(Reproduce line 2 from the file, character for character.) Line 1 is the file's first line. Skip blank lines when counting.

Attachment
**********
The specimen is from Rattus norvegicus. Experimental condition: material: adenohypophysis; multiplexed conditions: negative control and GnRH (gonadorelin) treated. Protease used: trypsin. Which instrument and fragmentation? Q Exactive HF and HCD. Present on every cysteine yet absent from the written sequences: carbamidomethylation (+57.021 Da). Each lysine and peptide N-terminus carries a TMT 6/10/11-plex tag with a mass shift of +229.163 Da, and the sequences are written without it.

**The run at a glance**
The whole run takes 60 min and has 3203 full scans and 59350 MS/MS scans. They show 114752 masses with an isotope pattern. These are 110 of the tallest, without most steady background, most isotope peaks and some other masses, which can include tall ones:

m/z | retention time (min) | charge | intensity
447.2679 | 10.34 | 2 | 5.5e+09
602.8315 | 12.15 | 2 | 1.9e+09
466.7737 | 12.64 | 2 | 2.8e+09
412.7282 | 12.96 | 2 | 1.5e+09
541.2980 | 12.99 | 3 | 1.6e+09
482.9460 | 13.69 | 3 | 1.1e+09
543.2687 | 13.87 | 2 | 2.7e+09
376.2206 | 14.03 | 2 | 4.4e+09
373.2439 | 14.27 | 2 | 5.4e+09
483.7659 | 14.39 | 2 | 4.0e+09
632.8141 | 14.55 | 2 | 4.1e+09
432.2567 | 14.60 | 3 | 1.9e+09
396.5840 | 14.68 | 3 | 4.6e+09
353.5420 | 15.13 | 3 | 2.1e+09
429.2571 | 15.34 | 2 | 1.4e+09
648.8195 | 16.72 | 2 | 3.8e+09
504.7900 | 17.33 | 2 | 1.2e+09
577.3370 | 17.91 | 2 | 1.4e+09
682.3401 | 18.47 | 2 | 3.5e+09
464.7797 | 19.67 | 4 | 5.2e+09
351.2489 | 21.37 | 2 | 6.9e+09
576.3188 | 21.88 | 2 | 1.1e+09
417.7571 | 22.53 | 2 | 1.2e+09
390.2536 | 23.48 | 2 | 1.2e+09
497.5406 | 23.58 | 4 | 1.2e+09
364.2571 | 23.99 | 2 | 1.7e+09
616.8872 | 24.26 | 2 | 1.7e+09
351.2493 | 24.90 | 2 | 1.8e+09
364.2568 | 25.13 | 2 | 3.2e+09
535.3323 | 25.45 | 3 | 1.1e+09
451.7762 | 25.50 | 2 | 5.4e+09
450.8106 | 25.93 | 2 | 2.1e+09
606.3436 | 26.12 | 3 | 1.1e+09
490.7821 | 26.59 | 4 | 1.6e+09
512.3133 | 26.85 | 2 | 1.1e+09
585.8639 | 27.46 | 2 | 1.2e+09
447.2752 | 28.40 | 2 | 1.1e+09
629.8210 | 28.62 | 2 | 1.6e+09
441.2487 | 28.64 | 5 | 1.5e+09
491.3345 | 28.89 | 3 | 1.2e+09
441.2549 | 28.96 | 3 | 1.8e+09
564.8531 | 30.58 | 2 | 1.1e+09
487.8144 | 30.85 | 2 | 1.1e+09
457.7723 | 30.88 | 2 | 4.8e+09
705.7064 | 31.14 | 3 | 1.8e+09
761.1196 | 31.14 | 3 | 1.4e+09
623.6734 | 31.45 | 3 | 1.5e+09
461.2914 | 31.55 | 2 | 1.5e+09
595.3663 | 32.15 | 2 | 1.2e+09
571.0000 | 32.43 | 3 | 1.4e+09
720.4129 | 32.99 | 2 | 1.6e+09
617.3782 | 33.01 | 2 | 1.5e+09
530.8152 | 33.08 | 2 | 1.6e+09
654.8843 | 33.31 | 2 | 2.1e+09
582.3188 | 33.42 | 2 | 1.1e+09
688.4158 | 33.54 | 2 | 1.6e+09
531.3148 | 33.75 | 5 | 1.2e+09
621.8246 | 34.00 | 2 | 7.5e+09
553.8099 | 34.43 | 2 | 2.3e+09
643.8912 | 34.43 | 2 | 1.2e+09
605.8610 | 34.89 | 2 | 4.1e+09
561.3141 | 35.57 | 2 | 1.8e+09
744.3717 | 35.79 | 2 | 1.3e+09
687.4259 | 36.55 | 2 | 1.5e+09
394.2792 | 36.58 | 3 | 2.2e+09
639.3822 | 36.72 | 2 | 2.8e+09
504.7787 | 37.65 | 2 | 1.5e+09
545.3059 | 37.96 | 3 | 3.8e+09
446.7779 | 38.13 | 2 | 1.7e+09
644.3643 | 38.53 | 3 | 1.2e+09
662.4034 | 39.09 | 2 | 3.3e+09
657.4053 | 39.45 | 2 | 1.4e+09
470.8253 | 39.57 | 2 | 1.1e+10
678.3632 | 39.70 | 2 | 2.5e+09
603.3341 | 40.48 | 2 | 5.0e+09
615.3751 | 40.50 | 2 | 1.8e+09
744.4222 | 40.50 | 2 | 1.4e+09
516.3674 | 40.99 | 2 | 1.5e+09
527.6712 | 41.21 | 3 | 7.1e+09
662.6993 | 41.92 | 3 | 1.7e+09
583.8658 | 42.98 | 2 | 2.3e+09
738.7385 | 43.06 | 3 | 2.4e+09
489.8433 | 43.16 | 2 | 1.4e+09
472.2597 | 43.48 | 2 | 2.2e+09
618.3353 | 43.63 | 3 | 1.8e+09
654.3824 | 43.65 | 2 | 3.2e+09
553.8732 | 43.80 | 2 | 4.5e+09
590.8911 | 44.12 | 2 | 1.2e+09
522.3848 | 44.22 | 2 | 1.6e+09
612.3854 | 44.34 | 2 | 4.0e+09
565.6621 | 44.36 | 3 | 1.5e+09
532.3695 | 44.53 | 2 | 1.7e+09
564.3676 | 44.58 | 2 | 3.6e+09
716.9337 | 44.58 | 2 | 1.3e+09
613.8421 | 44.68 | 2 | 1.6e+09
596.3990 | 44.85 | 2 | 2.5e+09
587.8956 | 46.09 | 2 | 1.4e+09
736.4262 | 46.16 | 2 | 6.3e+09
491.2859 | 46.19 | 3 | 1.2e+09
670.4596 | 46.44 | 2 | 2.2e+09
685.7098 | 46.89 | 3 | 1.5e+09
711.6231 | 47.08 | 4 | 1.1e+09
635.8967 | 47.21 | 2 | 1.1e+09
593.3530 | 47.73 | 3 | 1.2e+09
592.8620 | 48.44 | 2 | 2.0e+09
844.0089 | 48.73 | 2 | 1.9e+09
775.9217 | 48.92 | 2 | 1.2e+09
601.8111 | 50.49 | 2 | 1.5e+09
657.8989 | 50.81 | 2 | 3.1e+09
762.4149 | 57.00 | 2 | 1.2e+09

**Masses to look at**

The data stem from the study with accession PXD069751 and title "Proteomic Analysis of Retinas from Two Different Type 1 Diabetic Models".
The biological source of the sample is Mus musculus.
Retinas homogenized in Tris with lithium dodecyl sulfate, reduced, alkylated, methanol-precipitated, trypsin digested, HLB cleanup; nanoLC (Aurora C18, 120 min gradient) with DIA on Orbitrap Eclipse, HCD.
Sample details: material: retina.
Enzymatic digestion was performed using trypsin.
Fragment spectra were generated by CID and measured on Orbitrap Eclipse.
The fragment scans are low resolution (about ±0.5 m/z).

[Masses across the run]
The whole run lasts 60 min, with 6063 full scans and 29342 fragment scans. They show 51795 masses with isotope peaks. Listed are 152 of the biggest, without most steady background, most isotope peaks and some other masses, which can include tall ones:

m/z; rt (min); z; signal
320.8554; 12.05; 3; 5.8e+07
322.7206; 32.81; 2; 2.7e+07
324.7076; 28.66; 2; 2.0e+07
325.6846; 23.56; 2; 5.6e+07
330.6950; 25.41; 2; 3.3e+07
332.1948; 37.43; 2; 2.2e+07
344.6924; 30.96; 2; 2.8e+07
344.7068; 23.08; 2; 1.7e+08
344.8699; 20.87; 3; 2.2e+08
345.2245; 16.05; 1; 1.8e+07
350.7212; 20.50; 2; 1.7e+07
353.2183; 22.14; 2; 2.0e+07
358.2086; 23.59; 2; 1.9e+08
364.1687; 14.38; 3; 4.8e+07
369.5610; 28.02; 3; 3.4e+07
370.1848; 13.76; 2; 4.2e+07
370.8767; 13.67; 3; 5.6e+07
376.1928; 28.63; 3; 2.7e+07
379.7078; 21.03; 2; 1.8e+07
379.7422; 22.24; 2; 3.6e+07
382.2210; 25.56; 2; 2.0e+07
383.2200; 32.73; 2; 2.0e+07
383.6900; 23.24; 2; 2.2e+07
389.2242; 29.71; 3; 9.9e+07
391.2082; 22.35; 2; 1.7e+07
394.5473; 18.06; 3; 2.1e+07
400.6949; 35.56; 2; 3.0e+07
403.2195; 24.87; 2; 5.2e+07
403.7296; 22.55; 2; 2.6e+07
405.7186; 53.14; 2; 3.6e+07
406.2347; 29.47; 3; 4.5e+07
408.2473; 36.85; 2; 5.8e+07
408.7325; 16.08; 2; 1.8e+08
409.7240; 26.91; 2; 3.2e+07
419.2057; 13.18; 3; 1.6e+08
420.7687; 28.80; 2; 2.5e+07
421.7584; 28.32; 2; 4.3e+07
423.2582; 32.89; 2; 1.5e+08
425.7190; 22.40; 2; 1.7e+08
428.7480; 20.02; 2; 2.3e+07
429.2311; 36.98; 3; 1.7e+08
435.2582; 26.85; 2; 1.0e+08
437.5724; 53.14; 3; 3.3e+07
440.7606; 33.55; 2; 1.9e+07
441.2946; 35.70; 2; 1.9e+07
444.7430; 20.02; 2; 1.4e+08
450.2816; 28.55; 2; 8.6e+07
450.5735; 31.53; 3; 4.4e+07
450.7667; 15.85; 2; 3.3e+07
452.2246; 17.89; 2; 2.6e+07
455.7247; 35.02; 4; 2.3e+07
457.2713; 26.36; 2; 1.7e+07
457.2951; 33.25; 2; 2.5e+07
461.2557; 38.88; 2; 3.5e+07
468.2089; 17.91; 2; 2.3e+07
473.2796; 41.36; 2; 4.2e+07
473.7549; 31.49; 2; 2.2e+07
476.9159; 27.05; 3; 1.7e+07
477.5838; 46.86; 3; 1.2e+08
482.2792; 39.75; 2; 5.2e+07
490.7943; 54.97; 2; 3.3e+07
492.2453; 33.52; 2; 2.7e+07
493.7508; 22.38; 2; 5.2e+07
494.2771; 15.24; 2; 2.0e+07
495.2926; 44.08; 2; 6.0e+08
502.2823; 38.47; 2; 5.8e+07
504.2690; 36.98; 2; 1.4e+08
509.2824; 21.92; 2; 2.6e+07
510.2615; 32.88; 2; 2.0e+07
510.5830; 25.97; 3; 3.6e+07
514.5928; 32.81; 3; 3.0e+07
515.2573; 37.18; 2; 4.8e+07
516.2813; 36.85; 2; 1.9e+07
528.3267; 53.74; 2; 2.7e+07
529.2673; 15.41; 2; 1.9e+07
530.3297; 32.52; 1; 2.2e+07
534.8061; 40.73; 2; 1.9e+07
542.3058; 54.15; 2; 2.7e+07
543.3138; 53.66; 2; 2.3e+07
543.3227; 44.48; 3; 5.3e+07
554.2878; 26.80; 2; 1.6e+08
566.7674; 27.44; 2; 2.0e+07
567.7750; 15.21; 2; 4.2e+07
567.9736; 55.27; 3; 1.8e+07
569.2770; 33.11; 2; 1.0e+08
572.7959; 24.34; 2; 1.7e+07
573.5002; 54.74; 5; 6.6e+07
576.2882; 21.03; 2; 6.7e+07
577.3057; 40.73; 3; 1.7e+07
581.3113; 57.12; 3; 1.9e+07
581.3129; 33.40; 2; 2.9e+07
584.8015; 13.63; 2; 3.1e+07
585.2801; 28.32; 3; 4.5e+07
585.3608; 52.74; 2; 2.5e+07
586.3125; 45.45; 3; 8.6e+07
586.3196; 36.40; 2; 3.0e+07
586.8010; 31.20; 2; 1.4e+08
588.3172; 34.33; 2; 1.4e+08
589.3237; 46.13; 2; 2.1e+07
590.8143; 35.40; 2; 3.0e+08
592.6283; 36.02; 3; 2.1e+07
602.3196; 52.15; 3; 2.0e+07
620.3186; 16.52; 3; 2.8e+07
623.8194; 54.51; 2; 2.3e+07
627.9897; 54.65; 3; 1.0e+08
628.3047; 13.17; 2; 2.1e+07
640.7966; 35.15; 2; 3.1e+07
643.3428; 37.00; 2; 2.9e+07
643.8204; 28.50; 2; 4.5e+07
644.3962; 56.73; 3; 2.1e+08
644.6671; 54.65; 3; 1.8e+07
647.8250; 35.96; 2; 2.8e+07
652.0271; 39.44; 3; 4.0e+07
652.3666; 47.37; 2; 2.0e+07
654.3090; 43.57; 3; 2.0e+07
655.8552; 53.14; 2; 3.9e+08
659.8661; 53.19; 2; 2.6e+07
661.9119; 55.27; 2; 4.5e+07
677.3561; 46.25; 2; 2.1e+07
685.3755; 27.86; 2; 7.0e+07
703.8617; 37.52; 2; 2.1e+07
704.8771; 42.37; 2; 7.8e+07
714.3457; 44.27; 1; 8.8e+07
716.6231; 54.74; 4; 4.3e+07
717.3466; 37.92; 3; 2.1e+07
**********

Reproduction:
**The run at a glance**